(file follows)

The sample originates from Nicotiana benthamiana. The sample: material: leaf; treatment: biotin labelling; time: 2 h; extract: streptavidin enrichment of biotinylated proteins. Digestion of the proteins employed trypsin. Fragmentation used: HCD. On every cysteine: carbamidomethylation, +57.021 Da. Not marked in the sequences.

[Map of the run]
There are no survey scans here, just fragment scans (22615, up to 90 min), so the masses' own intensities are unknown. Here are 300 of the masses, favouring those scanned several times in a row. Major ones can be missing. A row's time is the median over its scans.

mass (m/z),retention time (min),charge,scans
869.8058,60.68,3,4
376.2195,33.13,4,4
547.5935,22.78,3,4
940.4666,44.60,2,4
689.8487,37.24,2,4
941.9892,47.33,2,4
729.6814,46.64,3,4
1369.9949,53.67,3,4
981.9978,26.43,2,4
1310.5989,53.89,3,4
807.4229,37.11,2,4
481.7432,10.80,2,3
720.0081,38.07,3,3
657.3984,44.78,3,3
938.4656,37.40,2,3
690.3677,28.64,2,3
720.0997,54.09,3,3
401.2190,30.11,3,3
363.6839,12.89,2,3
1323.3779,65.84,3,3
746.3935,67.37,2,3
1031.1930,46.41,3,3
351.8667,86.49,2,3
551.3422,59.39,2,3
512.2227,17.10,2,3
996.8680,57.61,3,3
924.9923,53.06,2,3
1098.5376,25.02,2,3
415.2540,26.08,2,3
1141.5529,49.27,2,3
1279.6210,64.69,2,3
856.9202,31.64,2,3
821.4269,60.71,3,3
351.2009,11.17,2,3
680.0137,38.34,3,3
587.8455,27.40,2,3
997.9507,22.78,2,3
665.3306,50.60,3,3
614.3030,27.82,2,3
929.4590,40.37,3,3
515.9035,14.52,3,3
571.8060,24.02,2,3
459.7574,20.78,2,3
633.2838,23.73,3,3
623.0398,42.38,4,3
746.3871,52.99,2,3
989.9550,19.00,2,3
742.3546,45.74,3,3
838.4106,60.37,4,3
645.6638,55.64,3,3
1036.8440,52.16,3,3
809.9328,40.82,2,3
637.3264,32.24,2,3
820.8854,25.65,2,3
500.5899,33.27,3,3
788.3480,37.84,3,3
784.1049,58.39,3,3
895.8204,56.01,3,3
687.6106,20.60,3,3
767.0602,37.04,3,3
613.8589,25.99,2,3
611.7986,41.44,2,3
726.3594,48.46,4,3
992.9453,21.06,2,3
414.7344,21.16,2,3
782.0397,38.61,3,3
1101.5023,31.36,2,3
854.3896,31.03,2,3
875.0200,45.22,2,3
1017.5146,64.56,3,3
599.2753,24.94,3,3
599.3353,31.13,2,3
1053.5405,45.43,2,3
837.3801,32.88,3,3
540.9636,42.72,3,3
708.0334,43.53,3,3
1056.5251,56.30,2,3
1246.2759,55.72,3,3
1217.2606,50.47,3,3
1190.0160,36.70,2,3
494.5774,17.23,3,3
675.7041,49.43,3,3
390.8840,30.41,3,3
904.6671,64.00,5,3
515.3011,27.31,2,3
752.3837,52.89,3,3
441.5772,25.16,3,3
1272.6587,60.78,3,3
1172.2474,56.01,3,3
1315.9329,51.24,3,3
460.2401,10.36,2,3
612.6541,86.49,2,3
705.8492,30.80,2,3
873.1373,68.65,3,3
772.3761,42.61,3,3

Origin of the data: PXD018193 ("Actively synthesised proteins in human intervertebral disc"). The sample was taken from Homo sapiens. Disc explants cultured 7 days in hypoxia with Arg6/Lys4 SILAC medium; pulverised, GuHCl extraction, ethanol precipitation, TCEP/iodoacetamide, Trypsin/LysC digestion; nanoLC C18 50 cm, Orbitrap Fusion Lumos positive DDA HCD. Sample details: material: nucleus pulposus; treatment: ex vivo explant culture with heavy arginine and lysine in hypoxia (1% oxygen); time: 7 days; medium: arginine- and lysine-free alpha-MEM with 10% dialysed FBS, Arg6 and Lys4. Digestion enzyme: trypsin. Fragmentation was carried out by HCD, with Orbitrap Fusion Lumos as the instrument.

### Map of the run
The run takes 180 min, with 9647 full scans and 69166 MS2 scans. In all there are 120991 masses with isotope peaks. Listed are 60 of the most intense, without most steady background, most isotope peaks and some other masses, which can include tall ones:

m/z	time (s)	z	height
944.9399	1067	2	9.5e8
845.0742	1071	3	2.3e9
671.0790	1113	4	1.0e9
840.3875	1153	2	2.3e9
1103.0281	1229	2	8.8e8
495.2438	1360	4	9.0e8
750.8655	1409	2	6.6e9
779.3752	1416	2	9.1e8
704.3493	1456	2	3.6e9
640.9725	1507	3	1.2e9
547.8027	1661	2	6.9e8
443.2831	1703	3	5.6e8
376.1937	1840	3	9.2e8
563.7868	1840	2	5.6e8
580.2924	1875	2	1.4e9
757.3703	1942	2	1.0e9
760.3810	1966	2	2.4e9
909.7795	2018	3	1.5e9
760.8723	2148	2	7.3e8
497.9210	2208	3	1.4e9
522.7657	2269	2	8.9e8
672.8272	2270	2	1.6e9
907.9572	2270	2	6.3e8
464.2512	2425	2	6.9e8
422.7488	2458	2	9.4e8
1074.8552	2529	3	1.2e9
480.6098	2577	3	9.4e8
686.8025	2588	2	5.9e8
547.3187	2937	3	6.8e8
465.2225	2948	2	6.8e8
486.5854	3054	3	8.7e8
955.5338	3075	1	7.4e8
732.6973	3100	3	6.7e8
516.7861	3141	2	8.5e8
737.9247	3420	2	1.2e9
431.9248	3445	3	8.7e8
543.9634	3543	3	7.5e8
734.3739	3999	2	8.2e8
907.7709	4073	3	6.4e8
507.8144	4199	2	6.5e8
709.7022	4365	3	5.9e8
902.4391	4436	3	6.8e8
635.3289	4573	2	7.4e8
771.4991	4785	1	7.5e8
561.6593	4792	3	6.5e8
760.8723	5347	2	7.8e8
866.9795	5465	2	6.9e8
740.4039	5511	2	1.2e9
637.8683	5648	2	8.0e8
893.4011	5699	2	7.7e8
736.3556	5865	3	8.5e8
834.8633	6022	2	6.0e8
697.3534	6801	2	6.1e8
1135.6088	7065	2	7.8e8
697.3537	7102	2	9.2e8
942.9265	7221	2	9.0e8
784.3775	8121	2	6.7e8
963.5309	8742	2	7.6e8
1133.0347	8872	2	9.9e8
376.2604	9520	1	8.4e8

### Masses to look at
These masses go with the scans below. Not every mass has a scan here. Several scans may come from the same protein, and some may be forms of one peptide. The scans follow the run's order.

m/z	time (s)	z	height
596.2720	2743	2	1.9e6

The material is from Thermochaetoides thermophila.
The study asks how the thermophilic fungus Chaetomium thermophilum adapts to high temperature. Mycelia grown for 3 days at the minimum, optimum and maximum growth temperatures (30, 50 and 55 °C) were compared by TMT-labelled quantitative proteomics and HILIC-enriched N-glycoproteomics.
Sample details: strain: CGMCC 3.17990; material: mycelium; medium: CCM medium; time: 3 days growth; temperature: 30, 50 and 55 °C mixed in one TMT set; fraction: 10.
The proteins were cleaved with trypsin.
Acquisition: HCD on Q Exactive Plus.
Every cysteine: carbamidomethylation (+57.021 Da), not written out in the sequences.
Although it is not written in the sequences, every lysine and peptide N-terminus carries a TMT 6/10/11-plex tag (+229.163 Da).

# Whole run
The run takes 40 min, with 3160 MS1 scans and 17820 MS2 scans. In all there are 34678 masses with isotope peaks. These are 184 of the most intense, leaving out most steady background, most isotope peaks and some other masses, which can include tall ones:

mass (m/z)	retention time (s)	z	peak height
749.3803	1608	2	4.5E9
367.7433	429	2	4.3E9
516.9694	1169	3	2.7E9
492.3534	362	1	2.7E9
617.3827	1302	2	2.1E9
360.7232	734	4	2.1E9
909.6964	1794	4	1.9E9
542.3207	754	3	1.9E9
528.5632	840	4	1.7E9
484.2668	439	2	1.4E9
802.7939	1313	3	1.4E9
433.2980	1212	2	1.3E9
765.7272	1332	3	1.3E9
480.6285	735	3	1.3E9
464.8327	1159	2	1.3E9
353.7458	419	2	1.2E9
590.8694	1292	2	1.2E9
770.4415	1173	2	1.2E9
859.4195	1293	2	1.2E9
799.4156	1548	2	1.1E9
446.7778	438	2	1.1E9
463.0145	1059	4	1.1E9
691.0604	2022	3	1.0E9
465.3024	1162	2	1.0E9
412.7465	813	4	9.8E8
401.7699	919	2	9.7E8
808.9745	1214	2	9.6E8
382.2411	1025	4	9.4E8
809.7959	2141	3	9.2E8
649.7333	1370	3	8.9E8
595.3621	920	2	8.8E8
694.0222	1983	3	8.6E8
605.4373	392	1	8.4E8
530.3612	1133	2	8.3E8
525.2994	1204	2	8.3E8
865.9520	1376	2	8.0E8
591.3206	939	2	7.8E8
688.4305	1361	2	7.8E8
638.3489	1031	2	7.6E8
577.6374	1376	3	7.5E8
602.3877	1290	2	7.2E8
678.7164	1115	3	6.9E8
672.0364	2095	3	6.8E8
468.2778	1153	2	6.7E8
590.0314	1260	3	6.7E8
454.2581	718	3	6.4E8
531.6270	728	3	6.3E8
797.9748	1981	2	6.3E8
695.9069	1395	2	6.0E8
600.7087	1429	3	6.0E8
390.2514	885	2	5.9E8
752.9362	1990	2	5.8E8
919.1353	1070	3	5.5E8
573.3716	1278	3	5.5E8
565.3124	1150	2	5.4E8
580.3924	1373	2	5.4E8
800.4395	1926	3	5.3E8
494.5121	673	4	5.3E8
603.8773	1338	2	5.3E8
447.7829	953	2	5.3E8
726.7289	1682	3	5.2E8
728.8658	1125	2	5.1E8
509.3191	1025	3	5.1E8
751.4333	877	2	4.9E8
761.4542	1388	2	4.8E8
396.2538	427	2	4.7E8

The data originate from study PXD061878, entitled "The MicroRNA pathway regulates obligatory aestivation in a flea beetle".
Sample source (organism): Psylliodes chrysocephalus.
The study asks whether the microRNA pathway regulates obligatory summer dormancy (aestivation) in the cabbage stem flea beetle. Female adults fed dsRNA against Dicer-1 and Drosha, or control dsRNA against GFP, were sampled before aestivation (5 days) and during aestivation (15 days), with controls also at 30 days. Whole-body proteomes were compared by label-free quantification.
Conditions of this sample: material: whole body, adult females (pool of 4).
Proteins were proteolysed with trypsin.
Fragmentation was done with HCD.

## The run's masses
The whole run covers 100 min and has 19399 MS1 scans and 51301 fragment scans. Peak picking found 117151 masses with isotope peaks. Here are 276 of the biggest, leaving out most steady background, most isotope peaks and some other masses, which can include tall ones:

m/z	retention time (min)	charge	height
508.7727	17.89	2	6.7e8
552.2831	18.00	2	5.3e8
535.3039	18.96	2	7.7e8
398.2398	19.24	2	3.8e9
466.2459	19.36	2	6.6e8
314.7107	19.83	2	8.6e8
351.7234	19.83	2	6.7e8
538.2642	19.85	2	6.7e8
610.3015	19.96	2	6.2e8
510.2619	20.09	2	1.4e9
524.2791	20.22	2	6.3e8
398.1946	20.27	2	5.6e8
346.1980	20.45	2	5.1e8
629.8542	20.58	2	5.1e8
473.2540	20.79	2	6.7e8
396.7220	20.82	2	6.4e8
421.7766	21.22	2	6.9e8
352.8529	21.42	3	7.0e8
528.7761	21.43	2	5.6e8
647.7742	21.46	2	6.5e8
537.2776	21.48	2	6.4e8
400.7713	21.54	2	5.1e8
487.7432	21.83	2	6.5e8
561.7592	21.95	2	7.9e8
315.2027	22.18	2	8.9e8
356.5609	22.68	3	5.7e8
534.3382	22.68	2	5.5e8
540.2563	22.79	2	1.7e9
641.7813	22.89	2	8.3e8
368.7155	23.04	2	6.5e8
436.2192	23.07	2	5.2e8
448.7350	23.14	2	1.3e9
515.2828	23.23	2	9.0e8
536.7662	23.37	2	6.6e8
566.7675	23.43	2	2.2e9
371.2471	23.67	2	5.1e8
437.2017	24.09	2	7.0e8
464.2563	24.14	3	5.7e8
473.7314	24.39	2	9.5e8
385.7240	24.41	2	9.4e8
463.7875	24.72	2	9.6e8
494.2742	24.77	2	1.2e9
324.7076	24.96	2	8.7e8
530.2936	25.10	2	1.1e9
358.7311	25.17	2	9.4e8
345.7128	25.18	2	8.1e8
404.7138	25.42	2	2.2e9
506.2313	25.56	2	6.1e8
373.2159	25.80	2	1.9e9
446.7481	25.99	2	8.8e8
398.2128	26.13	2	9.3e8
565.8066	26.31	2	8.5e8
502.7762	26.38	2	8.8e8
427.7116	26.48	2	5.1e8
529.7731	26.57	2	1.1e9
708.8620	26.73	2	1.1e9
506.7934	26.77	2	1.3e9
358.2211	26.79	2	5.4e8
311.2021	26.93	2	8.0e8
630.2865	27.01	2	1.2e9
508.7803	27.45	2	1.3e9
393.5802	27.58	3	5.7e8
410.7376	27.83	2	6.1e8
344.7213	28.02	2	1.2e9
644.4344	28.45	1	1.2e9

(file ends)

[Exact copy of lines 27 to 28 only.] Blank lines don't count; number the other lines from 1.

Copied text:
351.8667,86.49,2,3
551.3422,59.39,2,3